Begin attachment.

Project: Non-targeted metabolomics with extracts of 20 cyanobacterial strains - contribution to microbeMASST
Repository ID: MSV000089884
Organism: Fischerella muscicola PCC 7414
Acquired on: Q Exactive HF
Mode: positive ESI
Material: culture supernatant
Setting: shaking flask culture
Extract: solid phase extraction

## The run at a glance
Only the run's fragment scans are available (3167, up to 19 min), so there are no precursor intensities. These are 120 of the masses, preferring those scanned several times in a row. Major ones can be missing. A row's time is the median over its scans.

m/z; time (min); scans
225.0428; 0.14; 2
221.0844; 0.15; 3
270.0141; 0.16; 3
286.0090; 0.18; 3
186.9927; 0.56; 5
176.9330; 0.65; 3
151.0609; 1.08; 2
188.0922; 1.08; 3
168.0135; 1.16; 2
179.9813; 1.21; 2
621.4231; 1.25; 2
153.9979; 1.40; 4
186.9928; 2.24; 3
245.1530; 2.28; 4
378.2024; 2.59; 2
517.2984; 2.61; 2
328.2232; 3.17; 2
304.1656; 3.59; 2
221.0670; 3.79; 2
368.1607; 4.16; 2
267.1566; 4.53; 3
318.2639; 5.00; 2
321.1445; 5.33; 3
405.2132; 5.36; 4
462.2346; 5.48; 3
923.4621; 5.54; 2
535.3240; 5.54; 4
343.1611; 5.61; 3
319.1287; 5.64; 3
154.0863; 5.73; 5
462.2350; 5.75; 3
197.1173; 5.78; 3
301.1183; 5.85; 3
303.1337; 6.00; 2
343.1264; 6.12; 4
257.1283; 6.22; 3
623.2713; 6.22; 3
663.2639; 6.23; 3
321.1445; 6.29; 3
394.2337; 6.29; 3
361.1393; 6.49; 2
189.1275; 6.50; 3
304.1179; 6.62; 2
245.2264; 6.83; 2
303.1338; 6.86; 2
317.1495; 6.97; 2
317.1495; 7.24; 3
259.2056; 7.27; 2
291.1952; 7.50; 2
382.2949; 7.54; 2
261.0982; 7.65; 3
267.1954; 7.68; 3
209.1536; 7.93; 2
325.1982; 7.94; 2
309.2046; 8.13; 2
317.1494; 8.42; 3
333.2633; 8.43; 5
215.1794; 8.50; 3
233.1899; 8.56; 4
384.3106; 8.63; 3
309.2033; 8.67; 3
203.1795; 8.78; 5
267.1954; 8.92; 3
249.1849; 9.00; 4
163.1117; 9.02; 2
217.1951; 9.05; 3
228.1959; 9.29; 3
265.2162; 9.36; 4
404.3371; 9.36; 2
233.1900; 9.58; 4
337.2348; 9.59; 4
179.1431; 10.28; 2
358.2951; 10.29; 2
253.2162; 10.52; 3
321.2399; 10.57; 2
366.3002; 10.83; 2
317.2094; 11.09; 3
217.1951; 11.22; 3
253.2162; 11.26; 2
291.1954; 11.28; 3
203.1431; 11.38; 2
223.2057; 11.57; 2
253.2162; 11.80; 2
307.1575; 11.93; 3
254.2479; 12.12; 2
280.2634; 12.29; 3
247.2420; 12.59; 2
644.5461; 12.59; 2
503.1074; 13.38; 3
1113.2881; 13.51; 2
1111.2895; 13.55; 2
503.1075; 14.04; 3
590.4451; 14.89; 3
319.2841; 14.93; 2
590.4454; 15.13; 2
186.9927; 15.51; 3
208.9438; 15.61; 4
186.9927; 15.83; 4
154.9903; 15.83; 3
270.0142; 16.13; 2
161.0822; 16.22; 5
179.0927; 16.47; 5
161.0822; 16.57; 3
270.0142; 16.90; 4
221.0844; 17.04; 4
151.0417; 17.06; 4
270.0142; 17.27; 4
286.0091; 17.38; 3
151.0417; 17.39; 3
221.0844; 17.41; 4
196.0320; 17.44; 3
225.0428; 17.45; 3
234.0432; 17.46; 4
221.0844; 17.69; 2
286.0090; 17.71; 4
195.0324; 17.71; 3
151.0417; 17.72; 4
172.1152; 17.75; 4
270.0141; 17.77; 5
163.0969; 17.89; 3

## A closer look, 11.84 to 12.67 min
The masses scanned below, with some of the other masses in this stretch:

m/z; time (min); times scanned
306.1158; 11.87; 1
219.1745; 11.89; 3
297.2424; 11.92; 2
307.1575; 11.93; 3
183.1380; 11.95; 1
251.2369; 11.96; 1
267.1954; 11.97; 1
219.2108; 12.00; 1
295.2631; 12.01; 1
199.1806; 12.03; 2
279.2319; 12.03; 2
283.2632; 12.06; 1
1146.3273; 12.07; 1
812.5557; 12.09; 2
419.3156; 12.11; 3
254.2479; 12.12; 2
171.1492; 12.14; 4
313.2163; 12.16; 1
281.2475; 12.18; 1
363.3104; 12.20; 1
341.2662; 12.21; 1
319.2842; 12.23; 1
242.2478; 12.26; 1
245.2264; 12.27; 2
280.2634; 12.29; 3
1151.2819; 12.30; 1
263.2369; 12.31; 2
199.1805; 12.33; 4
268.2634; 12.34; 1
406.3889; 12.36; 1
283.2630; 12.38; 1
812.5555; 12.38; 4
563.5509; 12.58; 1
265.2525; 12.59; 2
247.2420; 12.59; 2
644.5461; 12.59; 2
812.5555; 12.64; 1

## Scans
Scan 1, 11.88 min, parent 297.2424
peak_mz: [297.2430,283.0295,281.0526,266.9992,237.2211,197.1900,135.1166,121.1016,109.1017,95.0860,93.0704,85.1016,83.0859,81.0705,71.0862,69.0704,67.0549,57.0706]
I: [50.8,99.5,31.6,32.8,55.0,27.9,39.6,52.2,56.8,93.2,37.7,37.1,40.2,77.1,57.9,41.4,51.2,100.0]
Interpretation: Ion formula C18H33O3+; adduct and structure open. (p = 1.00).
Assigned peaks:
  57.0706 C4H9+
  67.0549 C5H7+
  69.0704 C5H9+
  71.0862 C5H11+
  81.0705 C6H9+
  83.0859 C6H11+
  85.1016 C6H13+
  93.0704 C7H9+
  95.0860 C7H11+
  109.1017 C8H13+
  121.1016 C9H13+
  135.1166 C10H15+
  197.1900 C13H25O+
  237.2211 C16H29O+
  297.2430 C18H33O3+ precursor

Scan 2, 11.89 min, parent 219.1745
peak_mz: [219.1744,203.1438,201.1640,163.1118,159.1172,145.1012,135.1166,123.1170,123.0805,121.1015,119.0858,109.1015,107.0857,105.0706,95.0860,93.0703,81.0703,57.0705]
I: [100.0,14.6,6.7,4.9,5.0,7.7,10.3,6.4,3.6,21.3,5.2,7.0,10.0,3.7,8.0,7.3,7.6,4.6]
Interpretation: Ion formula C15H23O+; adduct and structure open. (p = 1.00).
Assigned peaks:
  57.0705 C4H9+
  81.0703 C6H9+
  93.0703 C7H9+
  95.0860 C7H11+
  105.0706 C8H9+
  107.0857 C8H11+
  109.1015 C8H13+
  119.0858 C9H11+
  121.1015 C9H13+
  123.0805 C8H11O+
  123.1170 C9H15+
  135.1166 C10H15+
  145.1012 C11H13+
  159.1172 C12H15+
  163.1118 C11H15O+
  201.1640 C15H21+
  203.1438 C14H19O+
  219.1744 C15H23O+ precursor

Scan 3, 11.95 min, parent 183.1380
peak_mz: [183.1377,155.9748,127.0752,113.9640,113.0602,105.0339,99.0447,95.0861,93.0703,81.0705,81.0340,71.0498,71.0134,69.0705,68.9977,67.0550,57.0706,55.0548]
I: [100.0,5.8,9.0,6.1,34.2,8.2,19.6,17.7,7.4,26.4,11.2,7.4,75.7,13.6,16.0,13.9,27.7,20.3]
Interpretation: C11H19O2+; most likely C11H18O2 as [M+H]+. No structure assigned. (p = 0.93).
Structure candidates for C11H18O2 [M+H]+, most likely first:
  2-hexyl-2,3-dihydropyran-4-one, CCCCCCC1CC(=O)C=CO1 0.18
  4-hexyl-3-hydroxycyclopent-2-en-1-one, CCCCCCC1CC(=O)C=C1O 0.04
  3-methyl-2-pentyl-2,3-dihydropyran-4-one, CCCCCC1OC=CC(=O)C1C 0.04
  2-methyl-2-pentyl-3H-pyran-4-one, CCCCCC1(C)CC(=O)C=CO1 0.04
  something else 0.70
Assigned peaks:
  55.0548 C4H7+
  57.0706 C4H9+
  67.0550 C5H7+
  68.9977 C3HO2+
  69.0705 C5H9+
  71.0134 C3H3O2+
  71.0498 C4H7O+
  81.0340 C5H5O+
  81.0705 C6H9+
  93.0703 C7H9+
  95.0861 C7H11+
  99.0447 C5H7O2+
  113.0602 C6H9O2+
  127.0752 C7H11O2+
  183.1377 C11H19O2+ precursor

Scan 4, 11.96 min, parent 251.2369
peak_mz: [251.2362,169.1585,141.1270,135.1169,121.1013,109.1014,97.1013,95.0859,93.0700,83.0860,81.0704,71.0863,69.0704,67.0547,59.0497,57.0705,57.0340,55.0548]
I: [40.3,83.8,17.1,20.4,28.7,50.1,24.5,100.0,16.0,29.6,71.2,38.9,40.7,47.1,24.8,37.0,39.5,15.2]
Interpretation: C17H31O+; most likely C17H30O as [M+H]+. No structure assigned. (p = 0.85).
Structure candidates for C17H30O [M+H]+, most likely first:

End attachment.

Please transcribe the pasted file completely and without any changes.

Project: Non-targeted metabolomics with extracts of 20 cyanobacterial strains - contribution to microbeMASST
Repository ID: MSV000089884
Organism: Fischerella muscicola PCC 7414
Acquired on: Q Exactive HF
Mode: positive ESI
Material: culture supernatant
Setting: shaking flask culture
Extract: solid phase extraction

## The run at a glance
Only the run's fragment scans are available (3167, up to 19 min), so there are no precursor intensities. These are 120 of the masses, preferring those scanned several times in a row. Major ones can be missing. A row's time is the median over its scans.

m/z; time (min); scans
225.0428; 0.14; 2
221.0844; 0.15; 3
270.0141; 0.16; 3
286.0090; 0.18; 3
186.9927; 0.56; 5
176.9330; 0.65; 3
151.0609; 1.08; 2
188.0922; 1.08; 3
168.0135; 1.16; 2
179.9813; 1.21; 2
621.4231; 1.25; 2
153.9979; 1.40; 4
186.9928; 2.24; 3
245.1530; 2.28; 4
378.2024; 2.59; 2
517.2984; 2.61; 2
328.2232; 3.17; 2
304.1656; 3.59; 2
221.0670; 3.79; 2
368.1607; 4.16; 2
267.1566; 4.53; 3
318.2639; 5.00; 2
321.1445; 5.33; 3
405.2132; 5.36; 4
462.2346; 5.48; 3
923.4621; 5.54; 2
535.3240; 5.54; 4
343.1611; 5.61; 3
319.1287; 5.64; 3
154.0863; 5.73; 5
462.2350; 5.75; 3
197.1173; 5.78; 3
301.1183; 5.85; 3
303.1337; 6.00; 2
343.1264; 6.12; 4
257.1283; 6.22; 3
623.2713; 6.22; 3
663.2639; 6.23; 3
321.1445; 6.29; 3
394.2337; 6.29; 3
361.1393; 6.49; 2
189.1275; 6.50; 3
304.1179; 6.62; 2
245.2264; 6.83; 2
303.1338; 6.86; 2
317.1495; 6.97; 2
317.1495; 7.24; 3
259.2056; 7.27; 2
291.1952; 7.50; 2
382.2949; 7.54; 2
261.0982; 7.65; 3
267.1954; 7.68; 3
209.1536; 7.93; 2
325.1982; 7.94; 2
309.2046; 8.13; 2
317.1494; 8.42; 3
333.2633; 8.43; 5
215.1794; 8.50; 3
233.1899; 8.56; 4
384.3106; 8.63; 3
309.2033; 8.67; 3
203.1795; 8.78; 5
267.1954; 8.92; 3
249.1849; 9.00; 4
163.1117; 9.02; 2
217.1951; 9.05; 3
228.1959; 9.29; 3
265.2162; 9.36; 4
404.3371; 9.36; 2
233.1900; 9.58; 4
337.2348; 9.59; 4
179.1431; 10.28; 2
358.2951; 10.29; 2
253.2162; 10.52; 3
321.2399; 10.57; 2
366.3002; 10.83; 2
317.2094; 11.09; 3
217.1951; 11.22; 3
253.2162; 11.26; 2
291.1954; 11.28; 3
203.1431; 11.38; 2
223.2057; 11.57; 2
253.2162; 11.80; 2
307.1575; 11.93; 3
254.2479; 12.12; 2
280.2634; 12.29; 3
247.2420; 12.59; 2
644.5461; 12.59; 2
503.1074; 13.38; 3
1113.2881; 13.51; 2
1111.2895; 13.55; 2
503.1075; 14.04; 3
590.4451; 14.89; 3
319.2841; 14.93; 2
590.4454; 15.13; 2
186.9927; 15.51; 3
208.9438; 15.61; 4
186.9927; 15.83; 4
154.9903; 15.83; 3
270.0142; 16.13; 2
161.0822; 16.22; 5
179.0927; 16.47; 5
161.0822; 16.57; 3
270.0142; 16.90; 4
221.0844; 17.04; 4
151.0417; 17.06; 4
270.0142; 17.27; 4
286.0091; 17.38; 3
151.0417; 17.39; 3
221.0844; 17.41; 4
196.0320; 17.44; 3
225.0428; 17.45; 3
234.0432; 17.46; 4
221.0844; 17.69; 2
286.0090; 17.71; 4
195.0324; 17.71; 3
151.0417; 17.72; 4
172.1152; 17.75; 4
270.0141; 17.77; 5
163.0969; 17.89; 3

## A closer look, 11.84 to 12.67 min
The masses scanned below, with some of the other masses in this stretch:

m/z; time (min); times scanned
306.1158; 11.87; 1
219.1745; 11.89; 3
297.2424; 11.92; 2
307.1575; 11.93; 3
183.1380; 11.95; 1
251.2369; 11.96; 1
267.1954; 11.97; 1
219.2108; 12.00; 1
295.2631; 12.01; 1
199.1806; 12.03; 2
279.2319; 12.03; 2
283.2632; 12.06; 1
1146.3273; 12.07; 1
812.5557; 12.09; 2
419.3156; 12.11; 3
254.2479; 12.12; 2
171.1492; 12.14; 4
313.2163; 12.16; 1
281.2475; 12.18; 1
363.3104; 12.20; 1
341.2662; 12.21; 1
319.2842; 12.23; 1
242.2478; 12.26; 1
245.2264; 12.27; 2
280.2634; 12.29; 3
1151.2819; 12.30; 1
263.2369; 12.31; 2
199.1805; 12.33; 4
268.2634; 12.34; 1
406.3889; 12.36; 1
283.2630; 12.38; 1
812.5555; 12.38; 4
563.5509; 12.58; 1
265.2525; 12.59; 2
247.2420; 12.59; 2
644.5461; 12.59; 2
812.5555; 12.64; 1

## Scans
Scan 1, 11.88 min, parent 297.2424
peak_mz: [297.2430,283.0295,281.0526,266.9992,237.2211,197.1900,135.1166,121.1016,109.1017,95.0860,93.0704,85.1016,83.0859,81.0705,71.0862,69.0704,67.0549,57.0706]
I: [50.8,99.5,31.6,32.8,55.0,27.9,39.6,52.2,56.8,93.2,37.7,37.1,40.2,77.1,57.9,41.4,51.2,100.0]
Interpretation: Ion formula C18H33O3+; adduct and structure open. (p = 1.00).
Assigned peaks:
  57.0706 C4H9+
  67.0549 C5H7+
  69.0704 C5H9+
  71.0862 C5H11+
  81.0705 C6H9+
  83.0859 C6H11+
  85.1016 C6H13+
  93.0704 C7H9+
  95.0860 C7H11+
  109.1017 C8H13+
  121.1016 C9H13+
  135.1166 C10H15+
  197.1900 C13H25O+
  237.2211 C16H29O+
  297.2430 C18H33O3+ precursor

Scan 2, 11.89 min, parent 219.1745
peak_mz: [219.1744,203.1438,201.1640,163.1118,159.1172,145.1012,135.1166,123.1170,123.0805,121.1015,119.0858,109.1015,107.0857,105.0706,95.0860,93.0703,81.0703,57.0705]
I: [100.0,14.6,6.7,4.9,5.0,7.7,10.3,6.4,3.6,21.3,5.2,7.0,10.0,3.7,8.0,7.3,7.6,4.6]
Interpretation: Ion formula C15H23O+; adduct and structure open. (p = 1.00).
Assigned peaks:
  57.0705 C4H9+
  81.0703 C6H9+
  93.0703 C7H9+
  95.0860 C7H11+
  105.0706 C8H9+
  107.0857 C8H11+
  109.1015 C8H13+
  119.0858 C9H11+
  121.1015 C9H13+
  123.0805 C8H11O+
  123.1170 C9H15+
  135.1166 C10H15+
  145.1012 C11H13+
  159.1172 C12H15+
  163.1118 C11H15O+
  201.1640 C15H21+
  203.1438 C14H19O+
  219.1744 C15H23O+ precursor

Scan 3, 11.95 min, parent 183.1380
peak_mz: [183.1377,155.9748,127.0752,113.9640,113.0602,105.0339,99.0447,95.0861,93.0703,81.0705,81.0340,71.0498,71.0134,69.0705,68.9977,67.0550,57.0706,55.0548]
I: [100.0,5.8,9.0,6.1,34.2,8.2,19.6,17.7,7.4,26.4,11.2,7.4,75.7,13.6,16.0,13.9,27.7,20.3]
Interpretation: C11H19O2+; most likely C11H18O2 as [M+H]+. No structure assigned. (p = 0.93).
Structure candidates for C11H18O2 [M+H]+, most likely first:
  2-hexyl-2,3-dihydropyran-4-one, CCCCCCC1CC(=O)C=CO1 0.18
  4-hexyl-3-hydroxycyclopent-2-en-1-one, CCCCCCC1CC(=O)C=C1O 0.04
  3-methyl-2-pentyl-2,3-dihydropyran-4-one, CCCCCC1OC=CC(=O)C1C 0.04
  2-methyl-2-pentyl-3H-pyran-4-one, CCCCCC1(C)CC(=O)C=CO1 0.04
  something else 0.70
Assigned peaks:
  55.0548 C4H7+
  57.0706 C4H9+
  67.0550 C5H7+
  68.9977 C3HO2+
  69.0705 C5H9+
  71.0134 C3H3O2+
  71.0498 C4H7O+
  81.0340 C5H5O+
  81.0705 C6H9+
  93.0703 C7H9+
  95.0861 C7H11+
  99.0447 C5H7O2+
  113.0602 C6H9O2+
  127.0752 C7H11O2+
  183.1377 C11H19O2+ precursor

Scan 4, 11.96 min, parent 251.2369
peak_mz: [251.2362,169.1585,141.1270,135.1169,121.1013,109.1014,97.1013,95.0859,93.0700,83.0860,81.0704,71.0863,69.0704,67.0547,59.0497,57.0705,57.0340,55.0548]
I: [40.3,83.8,17.1,20.4,28.7,50.1,24.5,100.0,16.0,29.6,71.2,38.9,40.7,47.1,24.8,37.0,39.5,15.2]
Interpretation: C17H31O+; most likely C17H30O as [M+H]+. No structure assigned. (p = 0.85).
Structure candidates for C17H30O [M+H]+, most likely first: